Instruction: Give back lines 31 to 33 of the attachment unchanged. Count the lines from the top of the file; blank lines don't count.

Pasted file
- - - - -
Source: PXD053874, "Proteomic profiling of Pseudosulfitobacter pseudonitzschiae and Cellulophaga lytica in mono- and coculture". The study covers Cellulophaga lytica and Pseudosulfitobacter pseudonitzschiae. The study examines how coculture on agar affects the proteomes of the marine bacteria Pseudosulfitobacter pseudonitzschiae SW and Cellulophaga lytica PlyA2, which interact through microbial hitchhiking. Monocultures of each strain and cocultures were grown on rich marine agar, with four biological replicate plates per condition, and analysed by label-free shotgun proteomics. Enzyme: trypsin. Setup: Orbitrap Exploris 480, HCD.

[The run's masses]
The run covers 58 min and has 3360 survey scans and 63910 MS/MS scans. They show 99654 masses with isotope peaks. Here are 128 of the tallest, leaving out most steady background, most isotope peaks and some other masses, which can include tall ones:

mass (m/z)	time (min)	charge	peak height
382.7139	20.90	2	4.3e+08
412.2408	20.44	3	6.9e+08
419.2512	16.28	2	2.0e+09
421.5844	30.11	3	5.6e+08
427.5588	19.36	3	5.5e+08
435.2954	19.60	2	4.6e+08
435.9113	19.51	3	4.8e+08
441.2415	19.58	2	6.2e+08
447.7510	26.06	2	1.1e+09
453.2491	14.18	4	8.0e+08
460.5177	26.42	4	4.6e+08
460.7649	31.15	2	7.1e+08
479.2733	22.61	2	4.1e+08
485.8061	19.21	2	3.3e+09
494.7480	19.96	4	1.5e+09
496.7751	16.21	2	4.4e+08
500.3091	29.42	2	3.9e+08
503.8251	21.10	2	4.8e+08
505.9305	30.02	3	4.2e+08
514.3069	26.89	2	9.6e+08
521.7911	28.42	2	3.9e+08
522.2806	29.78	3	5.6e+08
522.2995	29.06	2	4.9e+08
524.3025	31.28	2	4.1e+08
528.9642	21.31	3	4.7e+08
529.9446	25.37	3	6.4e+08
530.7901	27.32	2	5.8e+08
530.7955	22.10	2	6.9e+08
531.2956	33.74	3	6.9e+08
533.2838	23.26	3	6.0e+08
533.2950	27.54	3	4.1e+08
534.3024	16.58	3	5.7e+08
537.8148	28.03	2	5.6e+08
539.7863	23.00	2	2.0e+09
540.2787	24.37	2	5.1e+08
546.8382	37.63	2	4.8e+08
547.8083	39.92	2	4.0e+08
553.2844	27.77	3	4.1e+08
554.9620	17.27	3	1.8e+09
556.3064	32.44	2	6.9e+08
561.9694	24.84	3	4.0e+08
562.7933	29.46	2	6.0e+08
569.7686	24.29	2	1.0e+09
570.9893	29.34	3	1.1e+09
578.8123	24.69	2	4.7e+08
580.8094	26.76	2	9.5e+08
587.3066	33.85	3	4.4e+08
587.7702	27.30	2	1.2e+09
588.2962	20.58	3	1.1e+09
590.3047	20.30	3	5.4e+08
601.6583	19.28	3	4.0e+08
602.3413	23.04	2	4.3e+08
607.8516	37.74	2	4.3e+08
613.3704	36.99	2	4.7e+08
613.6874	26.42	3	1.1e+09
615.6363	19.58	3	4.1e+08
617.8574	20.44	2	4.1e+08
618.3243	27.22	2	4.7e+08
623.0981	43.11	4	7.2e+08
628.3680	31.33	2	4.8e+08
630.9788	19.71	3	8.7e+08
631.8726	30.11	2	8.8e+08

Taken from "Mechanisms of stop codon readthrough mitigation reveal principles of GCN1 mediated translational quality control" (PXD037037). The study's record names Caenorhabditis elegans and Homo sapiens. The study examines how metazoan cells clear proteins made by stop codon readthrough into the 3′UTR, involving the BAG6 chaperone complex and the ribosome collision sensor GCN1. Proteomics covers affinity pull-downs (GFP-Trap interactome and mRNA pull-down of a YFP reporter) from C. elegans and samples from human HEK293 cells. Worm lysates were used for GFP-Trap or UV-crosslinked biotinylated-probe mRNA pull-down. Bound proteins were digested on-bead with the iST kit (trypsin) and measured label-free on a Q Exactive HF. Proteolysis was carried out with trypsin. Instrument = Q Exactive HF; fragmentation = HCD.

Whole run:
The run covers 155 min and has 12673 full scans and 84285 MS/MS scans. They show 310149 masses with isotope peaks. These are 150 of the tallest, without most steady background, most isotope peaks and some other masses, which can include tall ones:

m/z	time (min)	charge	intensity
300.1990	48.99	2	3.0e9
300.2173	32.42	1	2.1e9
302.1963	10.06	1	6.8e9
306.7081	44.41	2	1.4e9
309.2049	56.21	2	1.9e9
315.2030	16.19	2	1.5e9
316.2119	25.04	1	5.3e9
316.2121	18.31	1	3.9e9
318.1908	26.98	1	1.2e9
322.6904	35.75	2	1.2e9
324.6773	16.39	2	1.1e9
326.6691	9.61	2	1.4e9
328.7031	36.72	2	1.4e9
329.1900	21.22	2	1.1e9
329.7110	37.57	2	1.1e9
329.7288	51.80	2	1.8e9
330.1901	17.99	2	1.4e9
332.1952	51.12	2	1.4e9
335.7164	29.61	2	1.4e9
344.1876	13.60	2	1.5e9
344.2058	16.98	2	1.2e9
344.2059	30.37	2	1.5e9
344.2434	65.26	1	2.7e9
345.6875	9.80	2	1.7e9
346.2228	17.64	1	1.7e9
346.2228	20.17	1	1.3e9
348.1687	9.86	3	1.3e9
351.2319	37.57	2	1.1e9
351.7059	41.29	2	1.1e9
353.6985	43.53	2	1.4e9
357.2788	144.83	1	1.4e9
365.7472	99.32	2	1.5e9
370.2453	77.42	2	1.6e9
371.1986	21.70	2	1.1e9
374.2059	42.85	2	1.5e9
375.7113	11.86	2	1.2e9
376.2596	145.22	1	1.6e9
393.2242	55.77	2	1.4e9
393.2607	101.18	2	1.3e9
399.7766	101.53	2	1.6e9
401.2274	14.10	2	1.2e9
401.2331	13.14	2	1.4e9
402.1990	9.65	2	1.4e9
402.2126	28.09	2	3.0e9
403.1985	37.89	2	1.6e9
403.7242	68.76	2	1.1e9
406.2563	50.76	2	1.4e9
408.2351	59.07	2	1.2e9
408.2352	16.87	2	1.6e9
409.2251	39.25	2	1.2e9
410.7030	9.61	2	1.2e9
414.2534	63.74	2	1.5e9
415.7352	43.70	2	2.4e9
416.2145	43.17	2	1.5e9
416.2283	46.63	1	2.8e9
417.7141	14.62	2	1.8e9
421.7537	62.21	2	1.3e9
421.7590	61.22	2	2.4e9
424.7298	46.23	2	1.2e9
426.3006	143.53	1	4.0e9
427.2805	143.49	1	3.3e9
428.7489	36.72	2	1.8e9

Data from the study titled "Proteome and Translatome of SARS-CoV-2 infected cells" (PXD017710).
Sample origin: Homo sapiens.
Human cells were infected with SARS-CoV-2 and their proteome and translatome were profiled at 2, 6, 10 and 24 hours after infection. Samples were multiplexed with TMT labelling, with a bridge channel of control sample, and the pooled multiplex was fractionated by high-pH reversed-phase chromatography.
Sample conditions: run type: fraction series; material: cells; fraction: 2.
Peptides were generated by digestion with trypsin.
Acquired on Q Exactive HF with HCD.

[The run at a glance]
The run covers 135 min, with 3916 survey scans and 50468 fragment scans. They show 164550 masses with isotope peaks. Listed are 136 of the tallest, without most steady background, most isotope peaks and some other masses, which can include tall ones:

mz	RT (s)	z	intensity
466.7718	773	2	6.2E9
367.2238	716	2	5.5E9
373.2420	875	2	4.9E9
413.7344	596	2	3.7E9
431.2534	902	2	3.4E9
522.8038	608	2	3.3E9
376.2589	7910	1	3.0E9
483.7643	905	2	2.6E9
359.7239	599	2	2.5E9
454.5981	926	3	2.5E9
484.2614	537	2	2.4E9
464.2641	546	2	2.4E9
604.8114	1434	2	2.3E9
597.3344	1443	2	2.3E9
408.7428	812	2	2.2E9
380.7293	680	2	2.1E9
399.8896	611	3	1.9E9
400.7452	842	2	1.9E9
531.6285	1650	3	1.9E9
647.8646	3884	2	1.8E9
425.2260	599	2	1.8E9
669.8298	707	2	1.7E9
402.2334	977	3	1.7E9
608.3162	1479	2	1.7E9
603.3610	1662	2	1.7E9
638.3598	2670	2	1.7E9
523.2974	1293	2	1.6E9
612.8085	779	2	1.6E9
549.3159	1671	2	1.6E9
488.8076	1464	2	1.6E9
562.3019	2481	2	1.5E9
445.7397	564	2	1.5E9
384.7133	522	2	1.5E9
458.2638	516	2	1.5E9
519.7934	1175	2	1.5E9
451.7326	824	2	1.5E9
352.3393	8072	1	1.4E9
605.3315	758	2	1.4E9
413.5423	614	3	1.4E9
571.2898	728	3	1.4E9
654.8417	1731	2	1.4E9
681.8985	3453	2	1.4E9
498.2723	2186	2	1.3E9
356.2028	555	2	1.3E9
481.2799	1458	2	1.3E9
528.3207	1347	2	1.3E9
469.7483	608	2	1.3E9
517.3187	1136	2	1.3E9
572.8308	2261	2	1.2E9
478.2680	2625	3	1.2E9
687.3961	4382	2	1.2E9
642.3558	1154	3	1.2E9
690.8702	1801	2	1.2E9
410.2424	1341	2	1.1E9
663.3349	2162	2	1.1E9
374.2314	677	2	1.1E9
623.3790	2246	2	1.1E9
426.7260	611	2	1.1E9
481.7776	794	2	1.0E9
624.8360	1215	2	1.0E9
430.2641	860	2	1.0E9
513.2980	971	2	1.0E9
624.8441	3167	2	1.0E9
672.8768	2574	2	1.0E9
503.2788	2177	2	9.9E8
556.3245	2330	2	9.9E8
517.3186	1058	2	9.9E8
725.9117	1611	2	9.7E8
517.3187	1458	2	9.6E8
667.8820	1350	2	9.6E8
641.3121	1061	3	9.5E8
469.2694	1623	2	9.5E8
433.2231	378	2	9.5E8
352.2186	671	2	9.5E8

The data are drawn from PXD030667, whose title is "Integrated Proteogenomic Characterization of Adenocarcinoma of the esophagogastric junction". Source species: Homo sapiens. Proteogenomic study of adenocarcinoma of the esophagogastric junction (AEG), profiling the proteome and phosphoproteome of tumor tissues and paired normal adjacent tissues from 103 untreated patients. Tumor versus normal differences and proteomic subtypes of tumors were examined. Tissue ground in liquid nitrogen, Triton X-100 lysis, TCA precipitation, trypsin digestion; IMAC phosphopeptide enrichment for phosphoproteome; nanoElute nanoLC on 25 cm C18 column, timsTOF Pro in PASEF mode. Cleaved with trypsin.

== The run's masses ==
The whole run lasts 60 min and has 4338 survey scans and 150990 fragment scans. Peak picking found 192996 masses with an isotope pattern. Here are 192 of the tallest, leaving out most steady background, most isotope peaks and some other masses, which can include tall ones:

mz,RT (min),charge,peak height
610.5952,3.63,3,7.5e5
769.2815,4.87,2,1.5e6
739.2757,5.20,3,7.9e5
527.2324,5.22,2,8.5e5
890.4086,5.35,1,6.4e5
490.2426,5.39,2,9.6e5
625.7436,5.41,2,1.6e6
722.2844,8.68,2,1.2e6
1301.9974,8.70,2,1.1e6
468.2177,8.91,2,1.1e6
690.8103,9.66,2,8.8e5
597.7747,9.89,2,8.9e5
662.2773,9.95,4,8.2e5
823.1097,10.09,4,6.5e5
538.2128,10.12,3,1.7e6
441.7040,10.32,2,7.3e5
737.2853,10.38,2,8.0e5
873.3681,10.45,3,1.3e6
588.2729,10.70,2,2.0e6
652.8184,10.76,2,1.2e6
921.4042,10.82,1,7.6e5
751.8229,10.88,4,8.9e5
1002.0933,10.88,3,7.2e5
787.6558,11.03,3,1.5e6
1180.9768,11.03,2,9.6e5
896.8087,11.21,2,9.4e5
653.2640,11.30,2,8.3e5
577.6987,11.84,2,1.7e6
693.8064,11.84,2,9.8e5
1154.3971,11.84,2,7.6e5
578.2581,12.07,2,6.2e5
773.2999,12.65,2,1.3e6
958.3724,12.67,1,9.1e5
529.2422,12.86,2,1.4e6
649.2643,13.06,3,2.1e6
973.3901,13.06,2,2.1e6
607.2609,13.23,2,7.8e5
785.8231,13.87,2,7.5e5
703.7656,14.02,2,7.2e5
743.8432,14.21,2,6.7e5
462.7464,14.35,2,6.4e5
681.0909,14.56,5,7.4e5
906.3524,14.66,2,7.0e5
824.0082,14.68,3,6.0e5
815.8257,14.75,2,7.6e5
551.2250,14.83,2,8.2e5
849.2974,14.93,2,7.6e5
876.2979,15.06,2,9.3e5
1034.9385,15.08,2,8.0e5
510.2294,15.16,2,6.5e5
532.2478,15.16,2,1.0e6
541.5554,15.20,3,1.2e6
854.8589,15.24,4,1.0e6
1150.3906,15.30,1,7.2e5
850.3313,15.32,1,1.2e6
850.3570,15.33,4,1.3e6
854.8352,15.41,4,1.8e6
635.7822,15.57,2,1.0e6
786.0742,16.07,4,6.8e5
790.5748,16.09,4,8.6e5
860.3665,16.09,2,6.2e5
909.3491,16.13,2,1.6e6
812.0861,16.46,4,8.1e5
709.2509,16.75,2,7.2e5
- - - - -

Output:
530.7901	27.32	2	5.8e+08
530.7955	22.10	2	6.9e+08
531.2956	33.74	3	6.9e+08